By Avery Dugan
Many of you may know the name Missy (Aggert) Whittemore, a star volleyball player from Jacksonville, but where is she at now? She is on television. You can flip on your TV and most likely find her broadcasting on volleyball games on ESPN.
Whittemore started her volleyball career practicing with her sister, Jennifer (Aggert) Dugan in the driveway. They would spend hours upon hours hitting the ball back and forth or hitting the ball up on the roof. This is how the volleyball side of Whittemore all started.
Whittemore played her junior high years for Turner Jr. High (now Jacksonville Middle School), where she was always a standout player for the team. Coach Larry Samples, Jacksonville High School’s (JHS) head volleyball coach at the time, noticed the kind of player and ability Whittemore had. He started sending tapes out to colleges when she was only in eighth grade. Sample told The Jacksonville Journal-Courier, “She worked very hard to become an outstanding player. A lot of coaches saw her in different summer camps and the letters just kept coming in.” With all of these letters and praise, people began to expect things out of her, and she would not disappoint.
The Whittemore era at JHS would begin in 1988. Whittemore had one of the best careers anyone has ever had at JHS. She led the Crimsons to a 1989 class AA state championship. In her career she set records for career kills (903), career assists (1,075), career blocks (281), career hitting percentage (.388), single-season kills (274), and single-season hitting percentage (.486). Whittemore also won several awards including Volleyball Monthly Fab-50 team, a four-time member of The Champaign News-Gazette All-State team. She also led her team to three sweet-sixteen appearances as a Crimson.
When Whittemore started her college career under Mary Wise, The University of Florida’s head volleyball coach, in 1992 Whittemore was sitting the bench behind Heidi Anderson, one of the best setters to go through The University of Florida. Whittemore knew she would most likely be put into this situation and she was okay with sitting behind a great setter and learning from her. After Anderson graduated, the team was put into the hands of Whittemore. Whittemore stepped up to the plate and helped the Gators to a Final Four appearance as just a sophomore. In her sophomore season, she put her name into the record books with 1,527 assists, that put her at number five on the leaderboard in assists in a season. The following year Whittemore picked up where she left off, but this time with an inexperienced team after some injuries to some veteran players. Whittemore had to step up and be a leader. The team made the NCAA tournament but didn’t have much success in it. Whittemore finished the season with 1,579 assists, which got her up to number three on the assists in a season board and was good enough to be awarded a first-team All-SEC selection. Over the summer going into her senior season Whittemore was selected to 1994 United States Olympic Festival, where she was the starting setter for the North team. She helped lead her team to a gold medal. Going into her senior year, she knew what her role was going to be, splitting time with a junior setter, Nikki Shade. Whittemore had a good senior year, averaging 12.72 assists per game, that was good enough for her to be number two on the all-time leading assists list (4,474). Some of Whittemore’s best matches include an 81-assist match against Arkansas her junior season, a 73-assist match against Pacific in her junior season, and a 75-assist match against Nebraska her senior season. All three of these games were three of the most impressive games by any setter in Florida history as they all rank in the top five in this category.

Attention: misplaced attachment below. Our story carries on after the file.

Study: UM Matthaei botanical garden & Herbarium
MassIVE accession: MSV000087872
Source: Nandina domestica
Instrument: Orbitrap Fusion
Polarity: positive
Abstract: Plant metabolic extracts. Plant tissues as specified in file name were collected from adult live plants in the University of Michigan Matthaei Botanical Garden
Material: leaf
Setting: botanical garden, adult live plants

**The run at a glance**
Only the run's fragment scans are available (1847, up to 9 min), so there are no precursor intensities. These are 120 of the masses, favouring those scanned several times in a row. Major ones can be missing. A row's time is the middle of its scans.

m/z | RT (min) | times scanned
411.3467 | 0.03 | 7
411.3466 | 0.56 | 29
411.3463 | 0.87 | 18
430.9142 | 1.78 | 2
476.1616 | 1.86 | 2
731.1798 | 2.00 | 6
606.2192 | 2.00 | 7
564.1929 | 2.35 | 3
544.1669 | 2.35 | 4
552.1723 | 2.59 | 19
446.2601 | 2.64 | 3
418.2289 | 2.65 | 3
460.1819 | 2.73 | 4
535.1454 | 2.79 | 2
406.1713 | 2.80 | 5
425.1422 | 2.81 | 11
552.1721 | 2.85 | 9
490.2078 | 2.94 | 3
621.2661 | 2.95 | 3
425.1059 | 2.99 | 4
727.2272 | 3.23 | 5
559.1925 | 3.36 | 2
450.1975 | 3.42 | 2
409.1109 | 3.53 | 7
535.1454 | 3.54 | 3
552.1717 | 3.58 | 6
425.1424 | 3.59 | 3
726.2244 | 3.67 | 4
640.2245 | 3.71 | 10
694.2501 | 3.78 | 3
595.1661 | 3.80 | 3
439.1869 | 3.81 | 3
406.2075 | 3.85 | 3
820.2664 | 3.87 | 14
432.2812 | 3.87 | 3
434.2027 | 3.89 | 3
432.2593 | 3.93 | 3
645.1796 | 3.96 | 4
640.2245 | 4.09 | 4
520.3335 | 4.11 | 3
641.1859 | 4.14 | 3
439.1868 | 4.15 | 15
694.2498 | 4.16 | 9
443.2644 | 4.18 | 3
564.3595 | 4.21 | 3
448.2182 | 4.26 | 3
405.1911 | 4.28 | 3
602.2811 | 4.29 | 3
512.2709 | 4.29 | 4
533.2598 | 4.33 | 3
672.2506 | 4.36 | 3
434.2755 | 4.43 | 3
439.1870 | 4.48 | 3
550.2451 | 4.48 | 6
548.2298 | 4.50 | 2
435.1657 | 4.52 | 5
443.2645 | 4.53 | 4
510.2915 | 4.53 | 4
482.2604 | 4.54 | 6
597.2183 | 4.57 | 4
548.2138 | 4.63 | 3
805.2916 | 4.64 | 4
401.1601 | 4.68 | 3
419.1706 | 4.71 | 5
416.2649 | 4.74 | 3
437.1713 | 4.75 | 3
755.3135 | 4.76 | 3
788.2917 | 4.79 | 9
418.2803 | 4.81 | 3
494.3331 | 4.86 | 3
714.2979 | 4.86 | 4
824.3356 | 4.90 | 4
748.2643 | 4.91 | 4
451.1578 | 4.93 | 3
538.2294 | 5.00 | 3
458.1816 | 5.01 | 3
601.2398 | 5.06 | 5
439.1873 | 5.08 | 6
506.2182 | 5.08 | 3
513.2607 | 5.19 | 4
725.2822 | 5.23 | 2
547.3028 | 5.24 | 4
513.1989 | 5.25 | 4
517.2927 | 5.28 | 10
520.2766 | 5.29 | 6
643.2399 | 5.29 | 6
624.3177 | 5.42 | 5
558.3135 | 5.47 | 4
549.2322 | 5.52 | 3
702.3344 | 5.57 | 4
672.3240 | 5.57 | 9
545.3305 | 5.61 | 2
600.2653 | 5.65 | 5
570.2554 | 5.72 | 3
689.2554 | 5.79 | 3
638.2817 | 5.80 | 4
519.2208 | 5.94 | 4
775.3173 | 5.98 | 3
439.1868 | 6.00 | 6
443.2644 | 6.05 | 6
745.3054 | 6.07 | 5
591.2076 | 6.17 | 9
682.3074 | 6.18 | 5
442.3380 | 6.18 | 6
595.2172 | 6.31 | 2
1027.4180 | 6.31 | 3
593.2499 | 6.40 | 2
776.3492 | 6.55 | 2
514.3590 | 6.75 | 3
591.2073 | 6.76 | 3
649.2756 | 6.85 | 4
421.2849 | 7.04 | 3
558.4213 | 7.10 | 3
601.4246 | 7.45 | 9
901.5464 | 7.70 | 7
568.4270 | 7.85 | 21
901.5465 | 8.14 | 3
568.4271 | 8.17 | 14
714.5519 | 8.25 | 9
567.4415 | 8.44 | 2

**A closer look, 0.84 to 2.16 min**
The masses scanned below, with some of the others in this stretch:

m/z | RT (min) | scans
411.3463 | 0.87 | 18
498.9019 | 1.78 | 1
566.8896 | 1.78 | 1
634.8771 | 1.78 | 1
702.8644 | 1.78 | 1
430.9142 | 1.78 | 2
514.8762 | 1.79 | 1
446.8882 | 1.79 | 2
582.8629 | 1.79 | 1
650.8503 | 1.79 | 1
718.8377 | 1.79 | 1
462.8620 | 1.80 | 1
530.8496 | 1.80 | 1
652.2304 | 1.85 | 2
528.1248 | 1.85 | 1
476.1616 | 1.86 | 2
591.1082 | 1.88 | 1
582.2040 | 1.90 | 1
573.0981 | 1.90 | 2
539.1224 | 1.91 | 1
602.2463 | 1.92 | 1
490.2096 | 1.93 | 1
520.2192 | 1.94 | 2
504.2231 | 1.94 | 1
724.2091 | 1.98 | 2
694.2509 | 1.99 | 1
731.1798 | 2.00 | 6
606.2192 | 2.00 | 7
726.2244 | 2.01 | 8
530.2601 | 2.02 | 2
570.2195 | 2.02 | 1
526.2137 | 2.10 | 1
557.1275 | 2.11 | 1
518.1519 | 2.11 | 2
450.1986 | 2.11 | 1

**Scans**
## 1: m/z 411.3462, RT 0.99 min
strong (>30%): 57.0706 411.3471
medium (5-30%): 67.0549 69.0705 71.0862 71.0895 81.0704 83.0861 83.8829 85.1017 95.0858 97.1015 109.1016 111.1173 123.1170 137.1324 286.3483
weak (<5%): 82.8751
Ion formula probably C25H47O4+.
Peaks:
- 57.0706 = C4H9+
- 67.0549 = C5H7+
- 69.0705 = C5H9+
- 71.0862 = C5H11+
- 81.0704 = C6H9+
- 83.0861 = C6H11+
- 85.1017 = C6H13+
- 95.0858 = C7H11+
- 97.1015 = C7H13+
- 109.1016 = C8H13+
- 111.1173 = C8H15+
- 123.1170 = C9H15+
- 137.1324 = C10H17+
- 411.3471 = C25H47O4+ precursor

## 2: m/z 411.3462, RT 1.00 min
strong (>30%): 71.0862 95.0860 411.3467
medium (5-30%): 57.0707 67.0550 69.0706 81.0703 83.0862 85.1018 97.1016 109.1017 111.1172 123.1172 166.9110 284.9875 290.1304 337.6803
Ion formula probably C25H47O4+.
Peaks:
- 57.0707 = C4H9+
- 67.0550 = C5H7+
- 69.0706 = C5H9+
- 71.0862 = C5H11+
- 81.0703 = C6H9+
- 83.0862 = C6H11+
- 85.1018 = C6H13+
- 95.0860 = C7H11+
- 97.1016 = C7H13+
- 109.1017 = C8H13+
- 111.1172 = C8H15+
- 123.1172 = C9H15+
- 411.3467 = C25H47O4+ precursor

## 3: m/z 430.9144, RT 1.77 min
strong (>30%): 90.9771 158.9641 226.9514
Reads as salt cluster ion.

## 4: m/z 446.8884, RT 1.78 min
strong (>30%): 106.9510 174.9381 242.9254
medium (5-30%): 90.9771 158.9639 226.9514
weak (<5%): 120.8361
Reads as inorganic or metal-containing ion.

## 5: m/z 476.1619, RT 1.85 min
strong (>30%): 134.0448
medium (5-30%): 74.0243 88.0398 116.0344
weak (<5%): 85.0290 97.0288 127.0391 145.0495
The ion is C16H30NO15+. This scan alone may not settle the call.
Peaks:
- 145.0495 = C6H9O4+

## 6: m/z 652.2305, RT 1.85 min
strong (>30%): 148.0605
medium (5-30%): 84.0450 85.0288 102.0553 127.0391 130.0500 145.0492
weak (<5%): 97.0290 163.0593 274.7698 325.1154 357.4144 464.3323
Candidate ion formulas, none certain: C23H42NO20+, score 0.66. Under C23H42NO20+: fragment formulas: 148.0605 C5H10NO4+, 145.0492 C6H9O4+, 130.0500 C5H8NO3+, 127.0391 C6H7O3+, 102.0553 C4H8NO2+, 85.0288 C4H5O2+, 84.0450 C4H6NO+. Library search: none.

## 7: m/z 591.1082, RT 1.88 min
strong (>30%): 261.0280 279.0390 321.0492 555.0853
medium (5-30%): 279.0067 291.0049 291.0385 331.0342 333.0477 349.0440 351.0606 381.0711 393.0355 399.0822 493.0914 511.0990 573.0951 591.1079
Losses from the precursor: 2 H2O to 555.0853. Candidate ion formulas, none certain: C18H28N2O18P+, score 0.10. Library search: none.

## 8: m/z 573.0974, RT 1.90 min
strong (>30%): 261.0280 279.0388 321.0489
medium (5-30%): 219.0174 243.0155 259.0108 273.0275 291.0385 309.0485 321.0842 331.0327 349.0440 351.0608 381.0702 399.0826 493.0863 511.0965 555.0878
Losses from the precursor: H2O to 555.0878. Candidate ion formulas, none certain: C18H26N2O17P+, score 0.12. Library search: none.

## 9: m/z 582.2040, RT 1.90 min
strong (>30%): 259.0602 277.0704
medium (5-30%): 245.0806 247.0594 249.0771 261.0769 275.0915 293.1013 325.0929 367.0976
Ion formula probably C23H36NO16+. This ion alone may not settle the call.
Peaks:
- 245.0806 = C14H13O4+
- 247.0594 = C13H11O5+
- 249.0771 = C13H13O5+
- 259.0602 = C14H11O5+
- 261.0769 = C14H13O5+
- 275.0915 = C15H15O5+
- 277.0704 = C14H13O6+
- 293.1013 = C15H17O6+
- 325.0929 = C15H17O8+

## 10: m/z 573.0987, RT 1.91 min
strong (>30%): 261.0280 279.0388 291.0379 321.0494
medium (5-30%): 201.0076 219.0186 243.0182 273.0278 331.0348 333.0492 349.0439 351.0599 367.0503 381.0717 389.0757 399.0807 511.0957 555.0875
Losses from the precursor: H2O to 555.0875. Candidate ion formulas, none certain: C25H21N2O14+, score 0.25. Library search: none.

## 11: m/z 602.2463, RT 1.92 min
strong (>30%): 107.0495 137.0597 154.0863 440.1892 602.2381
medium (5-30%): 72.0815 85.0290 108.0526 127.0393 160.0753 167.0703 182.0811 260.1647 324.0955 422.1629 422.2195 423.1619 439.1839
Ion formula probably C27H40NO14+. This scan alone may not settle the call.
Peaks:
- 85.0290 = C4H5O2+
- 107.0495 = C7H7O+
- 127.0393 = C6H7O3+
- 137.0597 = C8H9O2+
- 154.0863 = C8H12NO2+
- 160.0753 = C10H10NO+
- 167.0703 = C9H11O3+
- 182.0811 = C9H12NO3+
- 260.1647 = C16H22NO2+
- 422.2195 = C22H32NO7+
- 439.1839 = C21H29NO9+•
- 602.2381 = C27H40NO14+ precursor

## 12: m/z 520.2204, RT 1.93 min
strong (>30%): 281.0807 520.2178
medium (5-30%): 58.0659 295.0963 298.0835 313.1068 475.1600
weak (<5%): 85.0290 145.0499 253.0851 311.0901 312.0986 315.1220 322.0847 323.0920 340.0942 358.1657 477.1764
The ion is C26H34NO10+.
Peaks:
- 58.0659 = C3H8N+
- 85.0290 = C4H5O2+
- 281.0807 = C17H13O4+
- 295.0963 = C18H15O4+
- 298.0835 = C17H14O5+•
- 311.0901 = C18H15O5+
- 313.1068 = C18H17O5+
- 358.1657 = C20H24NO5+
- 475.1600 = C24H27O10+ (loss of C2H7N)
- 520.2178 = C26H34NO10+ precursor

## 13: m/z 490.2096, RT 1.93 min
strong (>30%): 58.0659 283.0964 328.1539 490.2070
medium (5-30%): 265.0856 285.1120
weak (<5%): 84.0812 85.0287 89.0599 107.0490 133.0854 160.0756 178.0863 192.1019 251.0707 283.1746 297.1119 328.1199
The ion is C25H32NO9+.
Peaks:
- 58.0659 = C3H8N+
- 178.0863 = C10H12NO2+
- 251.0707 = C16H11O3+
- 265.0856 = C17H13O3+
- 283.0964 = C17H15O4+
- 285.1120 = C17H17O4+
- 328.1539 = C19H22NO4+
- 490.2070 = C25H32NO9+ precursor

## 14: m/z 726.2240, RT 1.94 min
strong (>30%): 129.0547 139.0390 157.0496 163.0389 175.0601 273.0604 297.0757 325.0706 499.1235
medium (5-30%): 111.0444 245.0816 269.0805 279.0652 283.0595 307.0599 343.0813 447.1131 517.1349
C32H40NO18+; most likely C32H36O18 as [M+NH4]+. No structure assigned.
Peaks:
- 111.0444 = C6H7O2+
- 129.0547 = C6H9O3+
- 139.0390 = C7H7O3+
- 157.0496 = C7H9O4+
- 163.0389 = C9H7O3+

After an incredible career as a volleyball player, we fast forward to 2002. In 2002 Whittemore started working for the Gator Radio Network, which is an affiliate of IMG Sports Network. This would be the start to Whittemore’s journey broadcasting college volleyball. In 2008 her radio career ended, when she moved to a bigger stage, television. Whittemore started her television career working for Fox Sports South and Comcast. About five years ago, ESPN brought in a new station called SECESPN, focusing on Southeastern Conference sports and that’s when Whittemore’s career on ESPN began. At the beginning of her career on ESPN she mainly did Florida volleyball games, but each year her schedule gets more of a variety of teams. If you tune into ESPN during the NCAA volleyball tournament there is a very good chance that you will see Whittemore calling the game. Her latest broadcast was December 8th, when she called the Elite Eight game between Illinois and Wisconsin. Whittemore is now one of the top volleyball broadcasters on the ESPN staff, and you can see her calling some very big games.